The History of New York Sports Rivalries

By Phineas Upham

Both Boston and Philadelphia have been rivals with New York over their respective sports teams. A lot of this has to do with geography, but some of it has to do with the culture of these areas. Boston, for instance, has claimed multiple ball-and-stick sports that New York also claims. As a result, baseball has become fiercely contentious over the idea that both cities can say they were home to it.

The baseball rivalry is interesting because it evolved from New York’s rule set. The so-called Massachusetts’s game was a lot more physical. Players could tag each other out with a thrown ball, which was called “soaking” the offending player. As a result, runners weren’t stuck to the baseline, and could deviate to dodge accordingly. This turned the game into a sort of constant guessing game, with many variables that could dictate the outcome of a play.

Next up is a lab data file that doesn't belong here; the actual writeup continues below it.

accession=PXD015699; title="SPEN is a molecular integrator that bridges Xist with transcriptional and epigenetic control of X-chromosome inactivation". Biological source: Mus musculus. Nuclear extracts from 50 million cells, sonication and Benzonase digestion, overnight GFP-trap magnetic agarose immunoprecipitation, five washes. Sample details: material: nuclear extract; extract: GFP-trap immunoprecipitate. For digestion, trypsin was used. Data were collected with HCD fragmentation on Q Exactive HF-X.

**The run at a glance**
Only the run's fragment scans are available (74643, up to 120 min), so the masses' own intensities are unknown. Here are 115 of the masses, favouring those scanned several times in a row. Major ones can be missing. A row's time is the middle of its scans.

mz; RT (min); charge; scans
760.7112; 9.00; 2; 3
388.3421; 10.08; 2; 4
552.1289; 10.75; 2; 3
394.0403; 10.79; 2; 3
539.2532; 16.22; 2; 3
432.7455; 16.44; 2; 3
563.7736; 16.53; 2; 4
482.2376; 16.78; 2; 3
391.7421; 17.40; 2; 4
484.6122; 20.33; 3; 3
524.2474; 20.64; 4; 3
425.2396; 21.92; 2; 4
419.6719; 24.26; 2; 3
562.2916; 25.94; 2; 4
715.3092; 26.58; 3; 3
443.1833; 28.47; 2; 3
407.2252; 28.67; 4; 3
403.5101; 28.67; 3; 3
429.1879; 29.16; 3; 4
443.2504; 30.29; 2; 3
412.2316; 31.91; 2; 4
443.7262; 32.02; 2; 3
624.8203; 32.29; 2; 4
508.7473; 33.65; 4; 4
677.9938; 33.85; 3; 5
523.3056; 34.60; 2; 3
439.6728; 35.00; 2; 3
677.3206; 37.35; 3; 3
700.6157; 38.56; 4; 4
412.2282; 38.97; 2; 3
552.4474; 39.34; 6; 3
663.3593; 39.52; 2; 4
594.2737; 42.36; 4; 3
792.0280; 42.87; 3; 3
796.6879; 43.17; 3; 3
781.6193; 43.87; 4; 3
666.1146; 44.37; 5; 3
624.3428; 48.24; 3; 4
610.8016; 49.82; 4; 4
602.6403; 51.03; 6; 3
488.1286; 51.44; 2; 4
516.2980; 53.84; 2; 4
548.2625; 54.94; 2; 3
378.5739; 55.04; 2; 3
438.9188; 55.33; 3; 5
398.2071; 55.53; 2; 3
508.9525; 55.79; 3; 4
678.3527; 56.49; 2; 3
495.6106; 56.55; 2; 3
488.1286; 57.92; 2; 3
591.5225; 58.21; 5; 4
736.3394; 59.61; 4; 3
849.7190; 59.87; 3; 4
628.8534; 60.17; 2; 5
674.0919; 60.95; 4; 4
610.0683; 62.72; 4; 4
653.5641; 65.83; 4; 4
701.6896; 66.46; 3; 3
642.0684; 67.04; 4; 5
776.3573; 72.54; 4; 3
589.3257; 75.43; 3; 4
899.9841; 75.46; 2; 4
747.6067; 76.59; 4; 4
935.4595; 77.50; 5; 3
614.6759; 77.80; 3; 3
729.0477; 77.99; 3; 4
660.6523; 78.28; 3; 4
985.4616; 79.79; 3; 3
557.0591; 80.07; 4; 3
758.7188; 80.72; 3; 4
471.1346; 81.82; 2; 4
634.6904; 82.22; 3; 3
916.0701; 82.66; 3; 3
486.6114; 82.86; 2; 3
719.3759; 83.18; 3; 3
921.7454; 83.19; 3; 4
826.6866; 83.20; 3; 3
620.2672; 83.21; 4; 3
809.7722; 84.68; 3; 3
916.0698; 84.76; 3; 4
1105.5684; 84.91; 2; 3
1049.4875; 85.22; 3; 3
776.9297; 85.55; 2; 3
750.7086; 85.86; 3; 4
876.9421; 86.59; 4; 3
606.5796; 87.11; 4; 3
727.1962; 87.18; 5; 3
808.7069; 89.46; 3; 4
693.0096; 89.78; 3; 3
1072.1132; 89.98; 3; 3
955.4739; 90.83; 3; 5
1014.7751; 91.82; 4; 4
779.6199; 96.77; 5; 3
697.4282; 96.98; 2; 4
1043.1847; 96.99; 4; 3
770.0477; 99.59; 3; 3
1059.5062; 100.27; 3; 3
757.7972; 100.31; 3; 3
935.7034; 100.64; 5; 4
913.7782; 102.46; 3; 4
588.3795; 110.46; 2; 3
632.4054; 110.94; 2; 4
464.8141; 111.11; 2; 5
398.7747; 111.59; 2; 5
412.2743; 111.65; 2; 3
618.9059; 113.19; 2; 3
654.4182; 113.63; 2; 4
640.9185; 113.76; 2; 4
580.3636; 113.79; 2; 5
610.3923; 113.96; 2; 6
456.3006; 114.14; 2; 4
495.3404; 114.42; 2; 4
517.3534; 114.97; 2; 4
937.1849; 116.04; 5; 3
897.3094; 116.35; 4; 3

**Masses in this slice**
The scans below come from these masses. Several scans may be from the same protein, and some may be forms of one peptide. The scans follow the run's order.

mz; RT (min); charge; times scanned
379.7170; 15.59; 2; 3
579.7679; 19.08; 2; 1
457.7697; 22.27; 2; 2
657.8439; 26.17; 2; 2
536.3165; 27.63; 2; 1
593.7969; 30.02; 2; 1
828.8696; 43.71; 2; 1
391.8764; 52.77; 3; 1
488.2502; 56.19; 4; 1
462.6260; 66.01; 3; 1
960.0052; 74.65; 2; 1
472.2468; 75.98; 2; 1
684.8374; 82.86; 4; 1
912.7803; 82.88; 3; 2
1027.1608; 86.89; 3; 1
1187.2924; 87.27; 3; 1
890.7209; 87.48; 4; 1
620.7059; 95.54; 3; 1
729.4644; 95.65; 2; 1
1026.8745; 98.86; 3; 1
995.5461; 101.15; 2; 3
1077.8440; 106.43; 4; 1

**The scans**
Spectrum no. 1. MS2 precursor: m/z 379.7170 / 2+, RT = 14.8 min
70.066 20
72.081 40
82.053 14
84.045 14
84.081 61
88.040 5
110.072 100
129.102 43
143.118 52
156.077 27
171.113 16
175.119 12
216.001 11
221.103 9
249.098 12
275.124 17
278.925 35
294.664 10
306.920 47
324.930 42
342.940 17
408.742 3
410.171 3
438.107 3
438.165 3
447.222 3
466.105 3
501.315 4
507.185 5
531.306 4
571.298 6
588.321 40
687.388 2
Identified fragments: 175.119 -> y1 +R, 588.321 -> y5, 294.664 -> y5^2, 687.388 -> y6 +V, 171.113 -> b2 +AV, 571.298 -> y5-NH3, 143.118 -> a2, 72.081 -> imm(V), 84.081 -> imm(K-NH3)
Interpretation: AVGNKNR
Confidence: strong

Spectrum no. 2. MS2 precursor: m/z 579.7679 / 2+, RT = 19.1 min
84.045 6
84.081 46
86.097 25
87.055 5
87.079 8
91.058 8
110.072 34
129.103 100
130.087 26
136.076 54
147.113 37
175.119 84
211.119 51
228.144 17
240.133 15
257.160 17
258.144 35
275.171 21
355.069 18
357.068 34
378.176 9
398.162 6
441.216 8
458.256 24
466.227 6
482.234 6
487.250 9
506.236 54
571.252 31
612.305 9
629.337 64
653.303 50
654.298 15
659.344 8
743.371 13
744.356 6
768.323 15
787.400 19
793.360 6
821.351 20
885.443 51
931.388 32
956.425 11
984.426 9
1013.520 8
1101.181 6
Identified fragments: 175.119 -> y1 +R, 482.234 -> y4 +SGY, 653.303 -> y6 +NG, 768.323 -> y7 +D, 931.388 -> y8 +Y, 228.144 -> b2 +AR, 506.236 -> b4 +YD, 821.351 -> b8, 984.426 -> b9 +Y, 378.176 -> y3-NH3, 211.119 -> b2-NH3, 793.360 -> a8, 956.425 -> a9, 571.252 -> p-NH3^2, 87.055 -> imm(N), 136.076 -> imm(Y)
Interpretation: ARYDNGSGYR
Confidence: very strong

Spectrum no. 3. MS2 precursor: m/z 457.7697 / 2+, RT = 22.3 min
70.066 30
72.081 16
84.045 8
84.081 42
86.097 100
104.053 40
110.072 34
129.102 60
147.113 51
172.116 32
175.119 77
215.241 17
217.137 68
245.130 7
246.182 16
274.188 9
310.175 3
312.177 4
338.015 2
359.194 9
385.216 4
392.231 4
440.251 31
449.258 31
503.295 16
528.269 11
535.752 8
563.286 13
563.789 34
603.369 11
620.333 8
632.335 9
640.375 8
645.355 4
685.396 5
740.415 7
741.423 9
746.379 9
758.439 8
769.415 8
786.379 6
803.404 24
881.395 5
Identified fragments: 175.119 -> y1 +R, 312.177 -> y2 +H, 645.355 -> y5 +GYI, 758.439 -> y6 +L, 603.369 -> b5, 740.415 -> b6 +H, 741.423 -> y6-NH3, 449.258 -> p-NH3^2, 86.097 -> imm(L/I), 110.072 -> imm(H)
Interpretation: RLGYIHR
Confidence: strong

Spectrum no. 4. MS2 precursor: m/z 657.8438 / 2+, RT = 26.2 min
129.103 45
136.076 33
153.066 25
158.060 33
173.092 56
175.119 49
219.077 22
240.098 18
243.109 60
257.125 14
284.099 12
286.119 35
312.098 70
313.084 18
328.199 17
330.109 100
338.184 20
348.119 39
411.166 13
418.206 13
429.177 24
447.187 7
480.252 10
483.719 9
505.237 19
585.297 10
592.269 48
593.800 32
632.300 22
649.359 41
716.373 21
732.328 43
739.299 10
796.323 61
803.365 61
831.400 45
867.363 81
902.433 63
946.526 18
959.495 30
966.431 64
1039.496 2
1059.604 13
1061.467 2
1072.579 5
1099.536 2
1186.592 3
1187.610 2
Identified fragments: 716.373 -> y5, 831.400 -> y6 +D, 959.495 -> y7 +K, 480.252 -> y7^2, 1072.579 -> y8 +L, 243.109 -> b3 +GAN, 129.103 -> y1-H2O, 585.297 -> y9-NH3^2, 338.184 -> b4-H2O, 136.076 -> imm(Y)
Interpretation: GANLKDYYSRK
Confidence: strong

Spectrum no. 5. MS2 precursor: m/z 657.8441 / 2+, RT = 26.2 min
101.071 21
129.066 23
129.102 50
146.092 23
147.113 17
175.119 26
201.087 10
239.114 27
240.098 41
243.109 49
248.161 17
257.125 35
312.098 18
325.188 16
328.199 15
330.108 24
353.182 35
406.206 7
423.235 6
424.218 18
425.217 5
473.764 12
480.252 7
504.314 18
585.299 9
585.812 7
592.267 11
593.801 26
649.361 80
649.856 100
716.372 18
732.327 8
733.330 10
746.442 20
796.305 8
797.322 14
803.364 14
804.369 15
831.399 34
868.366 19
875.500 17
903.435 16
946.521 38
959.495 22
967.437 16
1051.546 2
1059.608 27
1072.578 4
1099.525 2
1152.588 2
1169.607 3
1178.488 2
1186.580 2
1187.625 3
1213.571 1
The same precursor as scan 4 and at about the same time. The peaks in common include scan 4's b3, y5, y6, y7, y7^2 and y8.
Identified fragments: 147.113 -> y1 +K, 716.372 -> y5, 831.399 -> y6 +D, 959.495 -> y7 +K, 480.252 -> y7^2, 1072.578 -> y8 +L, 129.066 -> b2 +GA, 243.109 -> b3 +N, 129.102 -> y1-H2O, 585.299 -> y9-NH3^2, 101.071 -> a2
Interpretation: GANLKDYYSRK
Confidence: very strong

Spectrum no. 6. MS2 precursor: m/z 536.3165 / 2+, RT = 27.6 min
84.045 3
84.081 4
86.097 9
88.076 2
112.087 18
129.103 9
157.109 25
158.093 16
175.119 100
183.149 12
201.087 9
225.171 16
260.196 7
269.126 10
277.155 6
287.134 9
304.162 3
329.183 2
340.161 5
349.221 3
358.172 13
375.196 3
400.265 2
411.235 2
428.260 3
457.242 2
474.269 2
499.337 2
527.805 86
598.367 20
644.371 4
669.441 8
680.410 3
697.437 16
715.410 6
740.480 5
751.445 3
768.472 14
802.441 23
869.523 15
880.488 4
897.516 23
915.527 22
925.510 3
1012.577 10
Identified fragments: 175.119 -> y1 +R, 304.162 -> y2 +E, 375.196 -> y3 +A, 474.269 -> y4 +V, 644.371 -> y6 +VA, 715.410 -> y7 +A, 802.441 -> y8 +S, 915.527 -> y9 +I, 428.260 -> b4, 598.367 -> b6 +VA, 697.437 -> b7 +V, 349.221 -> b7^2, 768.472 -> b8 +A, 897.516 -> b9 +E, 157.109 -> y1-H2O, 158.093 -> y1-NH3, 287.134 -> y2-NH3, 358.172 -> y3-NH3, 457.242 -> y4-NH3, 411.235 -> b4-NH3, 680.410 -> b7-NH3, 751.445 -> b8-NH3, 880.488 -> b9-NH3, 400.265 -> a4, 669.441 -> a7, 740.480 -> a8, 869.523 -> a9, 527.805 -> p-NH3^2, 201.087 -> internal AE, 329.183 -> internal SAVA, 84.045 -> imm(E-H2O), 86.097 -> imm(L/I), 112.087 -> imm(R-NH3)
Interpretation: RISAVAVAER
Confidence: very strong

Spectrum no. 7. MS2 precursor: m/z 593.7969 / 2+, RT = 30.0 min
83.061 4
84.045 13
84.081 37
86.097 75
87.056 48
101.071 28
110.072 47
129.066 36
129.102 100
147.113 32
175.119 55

Eventually, the New York rules became the accepted form. Both featured a pitcher, but the Major League took 25 years to adopt the overhand pitching rule Boston had present since the beginning. That rivalry fuels many, but New York and Boston feud frequently over hockey as well.

Both can lay claim to having a team that was part of the six original NHL teams.

New York has also enjoyed the opportunity to gloat on multiple occasions. One of the more memorable for New York sports fans was game six of the 1986 World Series, in which Bill Buckner of the Red Sox let a slow rolling ground ball through his legs.

Phineas Upham is an investor from NYC and SF. You may contact Phin on his Phineas Upham website or Twitter page.